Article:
"The inter-meshing of my earlier learning involvement with my professional adult experience has shaped my views on what I perceive as “good” teaching and learning. My journey has allowed me to reflect on the kinds of educational theories of practice I most connect with and why. Consequently, Kolb’s (1989) experiential learning design has always informed my thinking about the importance of providing time, via groups and individual discussions, to unpack and reflect on action and why it is a crucial element to improving practice. This insight has led me to delve further into the scholarship of teaching and learning that is evidence-based and meaningful. Continually, I analyse the messiness of group work and teaching, which is important to me. This allows me to incorporate an evidence-based approach to improve my practice and support colleagues, helping to enhance performance, minimizing personal biases, welcoming change, and celebrating failure as an essential part of the learning journey."
Rachael Hains-Wesson (PhD; PhD) is an Associate Professor of Work-Integrated Learning (WIL), Director and Head of Discipline (WIL Hub) at the University of Sydney Business School. She holds two PhDs and a Master's in Creative Writing from the University of Melbourne (which ranked the top Master in Creative Writing courses in the world at the time). Her first PhD was from the University of Western Australia in English (2012) with her second from Deakin University in Education. She was awarded the prestigious Convocation award (UWA) as a visiting scholar to the University of Wisconsin-Madison, USA to undertake research in Theatre for Young People and has recently received the Elon University WIL Research Fellowship (2022-2025).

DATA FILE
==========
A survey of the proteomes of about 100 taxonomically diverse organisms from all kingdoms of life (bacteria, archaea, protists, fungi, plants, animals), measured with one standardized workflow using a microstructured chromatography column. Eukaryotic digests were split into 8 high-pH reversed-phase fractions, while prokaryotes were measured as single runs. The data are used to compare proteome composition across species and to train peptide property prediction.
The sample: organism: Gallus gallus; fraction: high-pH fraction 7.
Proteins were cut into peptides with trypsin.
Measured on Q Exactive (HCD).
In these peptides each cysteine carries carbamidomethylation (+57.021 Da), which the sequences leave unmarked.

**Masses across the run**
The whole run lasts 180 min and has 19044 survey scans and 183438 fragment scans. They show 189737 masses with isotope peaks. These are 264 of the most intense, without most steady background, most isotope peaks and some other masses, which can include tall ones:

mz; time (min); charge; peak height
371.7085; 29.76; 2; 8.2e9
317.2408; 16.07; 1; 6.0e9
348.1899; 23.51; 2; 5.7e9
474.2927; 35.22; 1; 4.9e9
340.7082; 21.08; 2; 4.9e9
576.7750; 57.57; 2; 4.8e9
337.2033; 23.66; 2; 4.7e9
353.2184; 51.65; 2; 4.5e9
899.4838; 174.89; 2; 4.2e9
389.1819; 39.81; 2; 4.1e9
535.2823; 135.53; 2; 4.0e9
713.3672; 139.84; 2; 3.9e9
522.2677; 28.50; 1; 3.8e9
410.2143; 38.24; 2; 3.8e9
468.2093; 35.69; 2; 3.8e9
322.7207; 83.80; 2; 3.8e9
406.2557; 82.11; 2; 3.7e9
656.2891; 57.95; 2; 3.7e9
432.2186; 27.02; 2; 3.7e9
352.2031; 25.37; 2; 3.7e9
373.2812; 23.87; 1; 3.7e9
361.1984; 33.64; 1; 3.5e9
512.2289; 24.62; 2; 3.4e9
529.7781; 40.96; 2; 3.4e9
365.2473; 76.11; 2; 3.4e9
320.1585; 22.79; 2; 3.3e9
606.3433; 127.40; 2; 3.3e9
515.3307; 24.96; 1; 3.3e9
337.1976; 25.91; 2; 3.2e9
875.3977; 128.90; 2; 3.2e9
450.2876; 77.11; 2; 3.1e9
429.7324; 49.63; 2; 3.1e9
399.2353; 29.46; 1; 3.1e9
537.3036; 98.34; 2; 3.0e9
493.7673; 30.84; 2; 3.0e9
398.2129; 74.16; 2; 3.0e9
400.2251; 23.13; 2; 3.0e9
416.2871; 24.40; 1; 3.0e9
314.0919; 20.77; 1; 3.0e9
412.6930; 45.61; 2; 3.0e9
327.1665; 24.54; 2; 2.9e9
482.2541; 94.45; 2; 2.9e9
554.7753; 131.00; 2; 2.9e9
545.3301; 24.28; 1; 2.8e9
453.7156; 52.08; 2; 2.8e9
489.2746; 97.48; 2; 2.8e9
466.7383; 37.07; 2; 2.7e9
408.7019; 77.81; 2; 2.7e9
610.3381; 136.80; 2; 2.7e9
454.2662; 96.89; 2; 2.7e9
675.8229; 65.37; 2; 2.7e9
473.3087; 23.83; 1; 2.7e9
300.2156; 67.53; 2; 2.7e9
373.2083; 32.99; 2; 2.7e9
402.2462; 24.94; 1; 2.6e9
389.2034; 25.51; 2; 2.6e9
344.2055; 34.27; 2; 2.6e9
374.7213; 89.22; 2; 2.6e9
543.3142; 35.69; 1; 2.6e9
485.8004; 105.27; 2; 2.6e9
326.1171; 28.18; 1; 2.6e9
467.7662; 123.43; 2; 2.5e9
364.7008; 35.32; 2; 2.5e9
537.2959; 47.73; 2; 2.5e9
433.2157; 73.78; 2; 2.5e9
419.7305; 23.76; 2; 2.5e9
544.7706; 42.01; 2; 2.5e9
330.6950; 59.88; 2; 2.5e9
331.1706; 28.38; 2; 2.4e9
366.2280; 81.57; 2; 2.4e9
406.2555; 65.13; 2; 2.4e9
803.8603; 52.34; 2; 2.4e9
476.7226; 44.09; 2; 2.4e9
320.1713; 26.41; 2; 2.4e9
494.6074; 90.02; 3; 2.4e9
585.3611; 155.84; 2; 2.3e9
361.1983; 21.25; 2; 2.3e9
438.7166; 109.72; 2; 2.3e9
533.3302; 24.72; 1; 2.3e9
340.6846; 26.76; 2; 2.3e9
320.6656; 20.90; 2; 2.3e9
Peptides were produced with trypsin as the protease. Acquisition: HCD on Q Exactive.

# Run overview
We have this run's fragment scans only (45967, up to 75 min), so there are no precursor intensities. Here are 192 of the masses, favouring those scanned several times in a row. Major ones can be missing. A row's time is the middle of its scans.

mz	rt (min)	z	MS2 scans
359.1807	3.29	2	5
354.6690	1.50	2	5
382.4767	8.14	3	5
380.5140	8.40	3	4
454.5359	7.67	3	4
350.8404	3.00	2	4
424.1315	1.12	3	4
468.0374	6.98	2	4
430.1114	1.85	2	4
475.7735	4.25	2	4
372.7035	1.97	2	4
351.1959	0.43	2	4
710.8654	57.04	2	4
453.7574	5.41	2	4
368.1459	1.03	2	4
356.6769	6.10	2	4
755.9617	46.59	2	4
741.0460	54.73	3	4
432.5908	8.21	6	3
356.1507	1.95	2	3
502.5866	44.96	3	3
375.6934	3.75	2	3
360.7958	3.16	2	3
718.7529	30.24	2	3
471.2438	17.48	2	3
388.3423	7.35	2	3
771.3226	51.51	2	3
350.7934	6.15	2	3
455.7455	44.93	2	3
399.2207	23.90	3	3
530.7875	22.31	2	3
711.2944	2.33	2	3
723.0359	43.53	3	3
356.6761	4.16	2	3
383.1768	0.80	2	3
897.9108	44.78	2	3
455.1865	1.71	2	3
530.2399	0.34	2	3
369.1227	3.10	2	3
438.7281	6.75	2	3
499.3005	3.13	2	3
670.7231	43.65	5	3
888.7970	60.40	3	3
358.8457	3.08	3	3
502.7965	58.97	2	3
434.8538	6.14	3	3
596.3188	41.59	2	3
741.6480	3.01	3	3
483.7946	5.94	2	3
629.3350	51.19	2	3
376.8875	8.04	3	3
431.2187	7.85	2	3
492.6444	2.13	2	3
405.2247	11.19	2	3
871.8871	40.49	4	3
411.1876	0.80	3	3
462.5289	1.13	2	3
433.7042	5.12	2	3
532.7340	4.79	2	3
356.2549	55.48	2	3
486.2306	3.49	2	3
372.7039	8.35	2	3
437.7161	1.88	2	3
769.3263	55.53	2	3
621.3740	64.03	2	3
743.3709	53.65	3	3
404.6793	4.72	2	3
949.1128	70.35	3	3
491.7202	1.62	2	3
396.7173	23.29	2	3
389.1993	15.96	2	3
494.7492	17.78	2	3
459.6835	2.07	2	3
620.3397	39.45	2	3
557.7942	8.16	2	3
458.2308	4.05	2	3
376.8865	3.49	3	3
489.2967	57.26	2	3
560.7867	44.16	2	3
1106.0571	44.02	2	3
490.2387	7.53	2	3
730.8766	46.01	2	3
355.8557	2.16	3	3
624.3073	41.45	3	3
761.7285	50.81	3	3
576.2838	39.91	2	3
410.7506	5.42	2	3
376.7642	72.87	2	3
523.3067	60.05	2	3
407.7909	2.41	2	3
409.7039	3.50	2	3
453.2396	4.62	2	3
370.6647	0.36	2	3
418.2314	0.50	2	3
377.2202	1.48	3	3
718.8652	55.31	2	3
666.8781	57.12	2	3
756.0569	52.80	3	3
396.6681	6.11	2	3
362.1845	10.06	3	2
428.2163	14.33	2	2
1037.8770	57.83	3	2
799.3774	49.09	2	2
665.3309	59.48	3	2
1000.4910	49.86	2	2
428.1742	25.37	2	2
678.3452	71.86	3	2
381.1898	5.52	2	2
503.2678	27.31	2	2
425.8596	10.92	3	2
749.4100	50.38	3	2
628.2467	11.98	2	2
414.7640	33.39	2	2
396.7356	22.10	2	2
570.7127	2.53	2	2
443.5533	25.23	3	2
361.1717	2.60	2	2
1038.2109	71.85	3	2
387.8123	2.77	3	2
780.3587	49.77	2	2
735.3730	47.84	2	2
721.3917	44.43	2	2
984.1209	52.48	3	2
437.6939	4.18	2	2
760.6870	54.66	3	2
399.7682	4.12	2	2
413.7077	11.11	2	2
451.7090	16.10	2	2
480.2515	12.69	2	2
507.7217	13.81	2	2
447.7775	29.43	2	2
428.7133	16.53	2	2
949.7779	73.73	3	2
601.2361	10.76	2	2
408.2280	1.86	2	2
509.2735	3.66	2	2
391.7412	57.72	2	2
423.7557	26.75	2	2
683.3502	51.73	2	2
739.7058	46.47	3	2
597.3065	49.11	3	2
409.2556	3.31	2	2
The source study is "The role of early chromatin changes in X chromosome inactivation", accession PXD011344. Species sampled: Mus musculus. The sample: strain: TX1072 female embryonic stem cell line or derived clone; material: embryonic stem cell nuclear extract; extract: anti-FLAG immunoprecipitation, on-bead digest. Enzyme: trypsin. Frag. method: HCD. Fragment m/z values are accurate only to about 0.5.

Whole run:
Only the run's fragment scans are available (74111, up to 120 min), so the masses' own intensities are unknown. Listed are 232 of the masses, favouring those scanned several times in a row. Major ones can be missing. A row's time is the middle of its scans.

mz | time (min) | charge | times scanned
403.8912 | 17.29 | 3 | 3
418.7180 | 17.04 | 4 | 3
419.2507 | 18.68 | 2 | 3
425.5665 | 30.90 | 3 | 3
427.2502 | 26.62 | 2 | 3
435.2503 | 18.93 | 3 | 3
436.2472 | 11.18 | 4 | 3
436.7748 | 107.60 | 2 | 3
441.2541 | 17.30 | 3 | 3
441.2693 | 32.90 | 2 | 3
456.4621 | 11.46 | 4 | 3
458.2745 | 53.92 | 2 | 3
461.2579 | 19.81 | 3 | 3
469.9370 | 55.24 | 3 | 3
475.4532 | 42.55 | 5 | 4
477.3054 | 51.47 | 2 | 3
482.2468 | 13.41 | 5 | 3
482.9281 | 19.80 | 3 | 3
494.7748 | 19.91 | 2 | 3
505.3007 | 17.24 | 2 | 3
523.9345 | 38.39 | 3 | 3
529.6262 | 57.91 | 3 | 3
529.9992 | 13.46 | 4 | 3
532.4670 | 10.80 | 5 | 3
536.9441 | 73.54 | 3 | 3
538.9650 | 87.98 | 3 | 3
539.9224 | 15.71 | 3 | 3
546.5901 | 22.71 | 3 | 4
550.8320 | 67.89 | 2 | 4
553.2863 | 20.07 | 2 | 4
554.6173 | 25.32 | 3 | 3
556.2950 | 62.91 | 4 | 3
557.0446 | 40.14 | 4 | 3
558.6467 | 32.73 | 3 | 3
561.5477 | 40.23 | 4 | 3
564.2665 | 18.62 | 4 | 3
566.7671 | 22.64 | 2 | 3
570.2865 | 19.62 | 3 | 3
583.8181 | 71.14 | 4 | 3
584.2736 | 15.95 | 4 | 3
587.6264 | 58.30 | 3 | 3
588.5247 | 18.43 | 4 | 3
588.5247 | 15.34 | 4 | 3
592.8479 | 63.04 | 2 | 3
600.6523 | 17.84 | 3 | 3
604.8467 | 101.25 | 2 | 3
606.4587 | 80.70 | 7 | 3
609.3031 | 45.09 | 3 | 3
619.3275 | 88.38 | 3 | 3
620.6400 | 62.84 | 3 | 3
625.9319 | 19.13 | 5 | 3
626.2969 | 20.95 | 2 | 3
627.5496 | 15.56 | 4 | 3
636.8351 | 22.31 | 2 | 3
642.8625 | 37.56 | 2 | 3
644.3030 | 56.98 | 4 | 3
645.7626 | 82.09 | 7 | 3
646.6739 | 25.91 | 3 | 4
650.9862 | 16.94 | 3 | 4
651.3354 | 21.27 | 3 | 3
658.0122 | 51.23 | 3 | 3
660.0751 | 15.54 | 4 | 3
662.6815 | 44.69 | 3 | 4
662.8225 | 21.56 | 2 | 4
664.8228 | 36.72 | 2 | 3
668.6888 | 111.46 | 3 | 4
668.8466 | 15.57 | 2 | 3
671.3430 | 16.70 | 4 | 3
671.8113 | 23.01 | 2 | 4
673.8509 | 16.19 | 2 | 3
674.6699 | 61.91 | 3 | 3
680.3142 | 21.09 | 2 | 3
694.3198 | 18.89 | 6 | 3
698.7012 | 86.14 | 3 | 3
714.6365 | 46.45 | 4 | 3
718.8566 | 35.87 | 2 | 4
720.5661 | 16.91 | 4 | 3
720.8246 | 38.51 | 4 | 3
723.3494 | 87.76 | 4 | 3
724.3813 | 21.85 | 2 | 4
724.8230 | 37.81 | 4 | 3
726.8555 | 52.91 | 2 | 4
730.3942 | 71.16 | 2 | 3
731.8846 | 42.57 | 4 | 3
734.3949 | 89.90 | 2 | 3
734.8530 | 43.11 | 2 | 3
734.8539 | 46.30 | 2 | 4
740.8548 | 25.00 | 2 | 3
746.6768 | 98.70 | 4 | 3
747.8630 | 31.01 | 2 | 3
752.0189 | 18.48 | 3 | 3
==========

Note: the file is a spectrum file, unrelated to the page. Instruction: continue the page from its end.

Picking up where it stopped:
Rachael has extensive practical experience as an Entrepreneur, Creative Industries expert and is a renowned leader in higher education pedagogy and research. She has extensive knowledge and experience managing and leading change in international and Australian not-for-profit organizations, the military, start-up enterprises and small to medium size organizations (not-for profit and for profit).
Rachael has received, and has been regularly nominated for top teaching awards, including national (AAUT) and Vice Chancellor awards for Outstanding Teaching from the University of Western Australia and University of Sydney. She was awarded a Queen Elizabeth 11 Silver Jubilee Trust for Young Australians and is a Myer Foundation awardee for her acclaimed works in Theatre for Young People.
Rachael is well-known for her work in the Creative Industries, Work-Integrated Learning and for leading large-scale curriculum transformation projects to improve multi-purpose systems and learning outcomes for enhancing students' learning experiences. She has published widely via different mediums, including social media and peer-reviewed journal articles, book chapters as well as plays and books. Over 100+ publications in a number of reputable outlets, nationally and internationally.
Rachael was a member of the Royal Australian Navy from 1996-2000, and during her time at HMAS Cerberus, Melbourne, HMAS Penguin, Sydney, HMAS Garden Island, Perth and HMAS Adelaide (frigate ship), Western Australia, she provided advanced first aid, pre-hospital emergency care, medical evacuation services and nursing care for the sick and wounded in essential emergency-focused healthcare roles. This encompassed advanced first aid, pre-hospital emergency care, advanced life support, evacuation of casualties, in-patient healthcare, and highly specialised nursing care. She also worked as a learning and teaching support staff member, teaching first aid to military recruits.